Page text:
Does Walking Bicycles have any music that we haven’t talked about yet, maybe a song on a compilation or a demo that I don’t know about?

Julius:  We released the demo version of “Obvious Path” on an international comp in 2007.  The track can be found on our SoundCloud.  We also have well over a hundred sketches of unreleased material.  If, and when, they see the light of day is a subject of debate between us.

Jocelyn:  I love our private SoundCloud material; at some point I’d love to just make it public.

Where’s the best place for our US readers to pick up copies of your music at?

Julius:  Through the Highwheel Records website.

With international shipping the way it is I try and provide our readers with as many possible options for picking up imports as I can.  Where’s the best place for our poor international and overseas readers?

Julius:  Amazon for physical copies.  iTunes or our Bandcamp for digital.

And where’s the best place for our interested readers to keep up with the latest news from Walking Bicycles like upcoming shows, tour dates and releases at?

Julius:  Our Facebookpage or the Highwheel Records site.  Both are kept current.

Tour Poster by Chris Leather

Are there any major plans or goals that you’re looking to accomplish in the last of 2014 or 2015?

Julius:  We would like to get back into the studio relatively quickly to put out another 7-inch.  If not this year, then very early in 2015, we’ll be recording again.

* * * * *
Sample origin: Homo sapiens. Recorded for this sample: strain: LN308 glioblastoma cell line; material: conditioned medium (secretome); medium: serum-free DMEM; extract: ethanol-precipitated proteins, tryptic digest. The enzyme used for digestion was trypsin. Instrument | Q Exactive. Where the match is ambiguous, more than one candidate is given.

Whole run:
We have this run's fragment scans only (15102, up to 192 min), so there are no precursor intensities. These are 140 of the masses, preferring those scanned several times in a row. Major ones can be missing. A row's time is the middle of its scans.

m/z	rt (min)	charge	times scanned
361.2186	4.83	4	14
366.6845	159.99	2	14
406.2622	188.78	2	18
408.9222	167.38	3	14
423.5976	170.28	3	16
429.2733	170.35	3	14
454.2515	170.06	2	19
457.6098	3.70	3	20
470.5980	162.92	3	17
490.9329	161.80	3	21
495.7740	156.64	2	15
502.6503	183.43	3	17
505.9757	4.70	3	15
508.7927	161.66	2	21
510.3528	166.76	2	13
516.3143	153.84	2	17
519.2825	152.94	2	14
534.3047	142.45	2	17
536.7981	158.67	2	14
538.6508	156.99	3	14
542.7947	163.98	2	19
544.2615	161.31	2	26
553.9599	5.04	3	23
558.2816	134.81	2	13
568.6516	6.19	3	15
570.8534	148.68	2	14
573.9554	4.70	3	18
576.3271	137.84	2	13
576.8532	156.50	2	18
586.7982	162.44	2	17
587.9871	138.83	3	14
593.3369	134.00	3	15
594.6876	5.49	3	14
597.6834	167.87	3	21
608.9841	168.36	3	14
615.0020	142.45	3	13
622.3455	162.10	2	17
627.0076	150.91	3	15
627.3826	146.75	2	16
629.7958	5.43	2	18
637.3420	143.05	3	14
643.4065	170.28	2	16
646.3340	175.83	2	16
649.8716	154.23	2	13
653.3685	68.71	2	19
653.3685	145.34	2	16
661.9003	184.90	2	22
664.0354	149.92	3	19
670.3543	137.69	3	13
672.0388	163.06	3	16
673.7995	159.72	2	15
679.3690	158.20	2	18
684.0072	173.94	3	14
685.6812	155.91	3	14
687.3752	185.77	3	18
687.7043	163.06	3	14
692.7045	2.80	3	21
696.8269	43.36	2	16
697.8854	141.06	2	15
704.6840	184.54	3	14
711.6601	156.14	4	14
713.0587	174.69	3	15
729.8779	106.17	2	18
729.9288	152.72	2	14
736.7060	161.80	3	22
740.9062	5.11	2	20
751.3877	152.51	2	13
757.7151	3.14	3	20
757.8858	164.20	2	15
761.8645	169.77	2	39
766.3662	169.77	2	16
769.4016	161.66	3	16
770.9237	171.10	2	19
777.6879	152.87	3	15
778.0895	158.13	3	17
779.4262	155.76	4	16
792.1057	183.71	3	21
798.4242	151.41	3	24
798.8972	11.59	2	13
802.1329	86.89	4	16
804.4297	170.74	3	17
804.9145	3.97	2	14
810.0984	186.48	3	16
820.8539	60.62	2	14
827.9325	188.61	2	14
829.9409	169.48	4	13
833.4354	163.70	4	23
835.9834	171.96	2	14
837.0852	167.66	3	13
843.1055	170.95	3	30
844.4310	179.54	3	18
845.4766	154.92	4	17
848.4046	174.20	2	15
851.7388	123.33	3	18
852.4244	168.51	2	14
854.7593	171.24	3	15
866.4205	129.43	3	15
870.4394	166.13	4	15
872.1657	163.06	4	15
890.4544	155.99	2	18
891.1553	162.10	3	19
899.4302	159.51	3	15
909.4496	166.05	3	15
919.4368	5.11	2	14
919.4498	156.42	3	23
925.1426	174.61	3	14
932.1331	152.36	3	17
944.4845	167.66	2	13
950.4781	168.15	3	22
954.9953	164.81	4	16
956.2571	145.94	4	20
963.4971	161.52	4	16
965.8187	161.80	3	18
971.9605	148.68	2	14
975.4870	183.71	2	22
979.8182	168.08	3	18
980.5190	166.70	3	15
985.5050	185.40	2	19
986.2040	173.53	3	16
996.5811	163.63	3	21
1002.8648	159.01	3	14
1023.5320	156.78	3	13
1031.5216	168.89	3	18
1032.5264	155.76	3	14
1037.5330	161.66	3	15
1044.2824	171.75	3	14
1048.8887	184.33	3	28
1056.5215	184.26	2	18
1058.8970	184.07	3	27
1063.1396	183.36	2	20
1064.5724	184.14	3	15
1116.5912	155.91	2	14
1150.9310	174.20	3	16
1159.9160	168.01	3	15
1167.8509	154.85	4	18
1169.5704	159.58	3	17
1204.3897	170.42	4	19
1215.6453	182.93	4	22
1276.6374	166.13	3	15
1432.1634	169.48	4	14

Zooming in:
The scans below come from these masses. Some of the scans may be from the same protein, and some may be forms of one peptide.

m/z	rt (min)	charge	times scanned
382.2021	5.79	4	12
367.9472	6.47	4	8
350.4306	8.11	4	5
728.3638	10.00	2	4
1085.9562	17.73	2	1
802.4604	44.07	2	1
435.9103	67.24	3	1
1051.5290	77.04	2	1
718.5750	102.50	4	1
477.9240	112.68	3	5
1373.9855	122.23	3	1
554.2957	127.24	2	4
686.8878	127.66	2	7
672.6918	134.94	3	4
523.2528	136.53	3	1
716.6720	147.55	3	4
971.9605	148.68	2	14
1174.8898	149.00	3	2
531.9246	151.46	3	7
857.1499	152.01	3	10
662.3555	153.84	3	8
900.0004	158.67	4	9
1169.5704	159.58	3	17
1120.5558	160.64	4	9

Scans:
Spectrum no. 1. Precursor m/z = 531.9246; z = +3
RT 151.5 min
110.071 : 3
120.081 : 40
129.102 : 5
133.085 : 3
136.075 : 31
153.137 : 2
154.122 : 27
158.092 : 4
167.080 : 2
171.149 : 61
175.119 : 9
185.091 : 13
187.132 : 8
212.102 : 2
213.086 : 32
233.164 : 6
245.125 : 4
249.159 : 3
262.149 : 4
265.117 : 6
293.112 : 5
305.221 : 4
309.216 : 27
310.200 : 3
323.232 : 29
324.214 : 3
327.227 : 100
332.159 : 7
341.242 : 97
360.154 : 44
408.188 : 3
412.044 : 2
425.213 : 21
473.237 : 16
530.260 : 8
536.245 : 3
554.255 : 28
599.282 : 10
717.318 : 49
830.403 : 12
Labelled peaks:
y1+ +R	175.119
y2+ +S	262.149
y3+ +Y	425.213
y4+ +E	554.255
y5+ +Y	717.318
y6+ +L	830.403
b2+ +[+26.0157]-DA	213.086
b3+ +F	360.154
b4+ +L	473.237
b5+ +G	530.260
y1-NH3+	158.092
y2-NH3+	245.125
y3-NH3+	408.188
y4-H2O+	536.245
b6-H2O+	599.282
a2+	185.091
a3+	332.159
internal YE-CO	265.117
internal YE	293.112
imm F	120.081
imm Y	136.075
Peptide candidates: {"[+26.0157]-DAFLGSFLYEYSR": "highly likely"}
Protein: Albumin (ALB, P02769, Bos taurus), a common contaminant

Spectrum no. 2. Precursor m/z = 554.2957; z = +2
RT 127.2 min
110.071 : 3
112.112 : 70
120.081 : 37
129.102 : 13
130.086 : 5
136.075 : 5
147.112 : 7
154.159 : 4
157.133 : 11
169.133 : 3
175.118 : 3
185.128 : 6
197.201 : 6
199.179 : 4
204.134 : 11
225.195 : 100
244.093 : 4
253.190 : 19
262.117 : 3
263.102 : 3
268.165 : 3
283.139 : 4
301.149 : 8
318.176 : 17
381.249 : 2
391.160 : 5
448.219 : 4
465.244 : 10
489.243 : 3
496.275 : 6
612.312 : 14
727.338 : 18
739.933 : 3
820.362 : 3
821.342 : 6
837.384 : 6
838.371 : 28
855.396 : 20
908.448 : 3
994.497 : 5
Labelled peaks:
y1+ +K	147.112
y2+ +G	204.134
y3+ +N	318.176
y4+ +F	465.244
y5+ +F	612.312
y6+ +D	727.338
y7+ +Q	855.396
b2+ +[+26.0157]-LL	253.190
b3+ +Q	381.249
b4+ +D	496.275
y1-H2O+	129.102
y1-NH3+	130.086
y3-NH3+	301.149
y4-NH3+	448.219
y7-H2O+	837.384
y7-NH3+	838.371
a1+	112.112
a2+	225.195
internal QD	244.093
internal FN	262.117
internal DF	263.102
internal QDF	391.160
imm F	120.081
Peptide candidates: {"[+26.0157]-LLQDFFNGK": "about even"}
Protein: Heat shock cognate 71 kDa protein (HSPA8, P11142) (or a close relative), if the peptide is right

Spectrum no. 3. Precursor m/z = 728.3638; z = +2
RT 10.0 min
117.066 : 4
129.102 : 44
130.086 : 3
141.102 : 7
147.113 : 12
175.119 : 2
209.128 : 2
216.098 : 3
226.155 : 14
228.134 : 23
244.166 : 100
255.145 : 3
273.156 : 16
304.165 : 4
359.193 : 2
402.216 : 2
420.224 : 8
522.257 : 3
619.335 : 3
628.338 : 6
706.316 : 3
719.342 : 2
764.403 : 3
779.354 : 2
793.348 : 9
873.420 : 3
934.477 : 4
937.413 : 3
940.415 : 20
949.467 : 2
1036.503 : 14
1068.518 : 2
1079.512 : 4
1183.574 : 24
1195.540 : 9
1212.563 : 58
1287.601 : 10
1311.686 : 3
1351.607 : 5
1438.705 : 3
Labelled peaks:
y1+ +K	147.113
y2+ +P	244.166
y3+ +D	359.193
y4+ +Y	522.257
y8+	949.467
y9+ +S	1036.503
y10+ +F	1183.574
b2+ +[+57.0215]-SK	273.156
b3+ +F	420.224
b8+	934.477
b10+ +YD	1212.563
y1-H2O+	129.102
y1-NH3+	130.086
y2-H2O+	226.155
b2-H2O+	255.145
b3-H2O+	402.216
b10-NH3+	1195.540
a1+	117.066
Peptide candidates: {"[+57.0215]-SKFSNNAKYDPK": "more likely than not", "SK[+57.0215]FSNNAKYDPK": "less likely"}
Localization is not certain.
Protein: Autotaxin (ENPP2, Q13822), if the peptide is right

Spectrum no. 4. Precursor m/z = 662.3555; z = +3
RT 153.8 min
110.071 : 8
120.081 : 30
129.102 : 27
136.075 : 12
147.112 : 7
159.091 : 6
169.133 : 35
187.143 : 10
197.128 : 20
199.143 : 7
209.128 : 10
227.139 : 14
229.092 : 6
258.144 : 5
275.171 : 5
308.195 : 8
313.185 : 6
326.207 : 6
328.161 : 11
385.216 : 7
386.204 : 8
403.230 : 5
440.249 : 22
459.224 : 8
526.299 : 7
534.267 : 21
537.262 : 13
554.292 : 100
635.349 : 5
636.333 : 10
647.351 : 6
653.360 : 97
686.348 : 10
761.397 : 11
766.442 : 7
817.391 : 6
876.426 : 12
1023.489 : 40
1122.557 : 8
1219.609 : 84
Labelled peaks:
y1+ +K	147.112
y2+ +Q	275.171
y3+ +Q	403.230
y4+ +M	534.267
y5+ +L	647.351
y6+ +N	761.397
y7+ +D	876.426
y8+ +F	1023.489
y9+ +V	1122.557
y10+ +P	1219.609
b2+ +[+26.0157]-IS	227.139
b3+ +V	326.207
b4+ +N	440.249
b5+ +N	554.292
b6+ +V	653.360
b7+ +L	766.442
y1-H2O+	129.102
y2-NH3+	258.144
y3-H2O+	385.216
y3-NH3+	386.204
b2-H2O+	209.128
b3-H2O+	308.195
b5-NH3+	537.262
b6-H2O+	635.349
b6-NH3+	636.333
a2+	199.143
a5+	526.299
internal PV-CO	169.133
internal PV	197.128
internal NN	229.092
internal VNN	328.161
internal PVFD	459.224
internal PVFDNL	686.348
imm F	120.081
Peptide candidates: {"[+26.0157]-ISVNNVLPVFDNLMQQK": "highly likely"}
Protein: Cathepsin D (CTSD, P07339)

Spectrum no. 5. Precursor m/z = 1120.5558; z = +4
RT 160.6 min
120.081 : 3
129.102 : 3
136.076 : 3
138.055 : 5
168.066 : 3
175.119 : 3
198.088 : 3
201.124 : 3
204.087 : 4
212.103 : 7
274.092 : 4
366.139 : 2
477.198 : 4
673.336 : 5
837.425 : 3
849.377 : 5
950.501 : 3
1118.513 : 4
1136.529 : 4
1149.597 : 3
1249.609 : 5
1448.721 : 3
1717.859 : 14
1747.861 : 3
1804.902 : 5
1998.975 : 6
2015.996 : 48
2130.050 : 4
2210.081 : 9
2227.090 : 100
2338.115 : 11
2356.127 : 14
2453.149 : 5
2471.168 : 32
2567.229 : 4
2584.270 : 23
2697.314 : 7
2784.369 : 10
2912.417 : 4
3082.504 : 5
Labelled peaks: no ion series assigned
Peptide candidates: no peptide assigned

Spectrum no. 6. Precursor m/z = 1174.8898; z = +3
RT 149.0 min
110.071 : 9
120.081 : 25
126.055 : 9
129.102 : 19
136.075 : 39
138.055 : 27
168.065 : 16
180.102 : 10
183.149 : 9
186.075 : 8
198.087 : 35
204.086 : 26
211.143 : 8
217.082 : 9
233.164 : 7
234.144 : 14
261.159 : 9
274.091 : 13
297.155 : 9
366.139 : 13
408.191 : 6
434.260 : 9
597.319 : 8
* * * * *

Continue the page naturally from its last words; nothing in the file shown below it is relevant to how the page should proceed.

Do you all spend a lot of time out on the road touring?  Do you enjoy being out on tour?  What’s life like on tour for Walking Bicycles?

Jocelyn:  We used to tour and it was our favorite thing.  I love being out there and I’d love to do it again, but at some point it just didn’t make sense anymore.  We’d travel across the country and literally play to a couple hundred people the whole time.  We do plan on playing in New York and other cities, but instead of going out for a couple months, we’ll just go for a week; unless there are some major changes in our status…  Again, you have to be happy with what you have and right now we’re happy to be a band, play great shows in Chicago and write more records.

© by Jonny Leather

What was the first song that Walking Bicycles ever played live?  When and where would that have been?

Julius:  “The Hater” at 330 Club in Arcata, California.  There’s a copy of that performance, our first song played live, on YouTube.  It was August 2004.

What, if anything, do you all have planned as far as touring goes at this point? 

Julius:  I’m still on parole.  I can’t officially leave the state until late December of this year.  We’re currently discussing our plan of attack.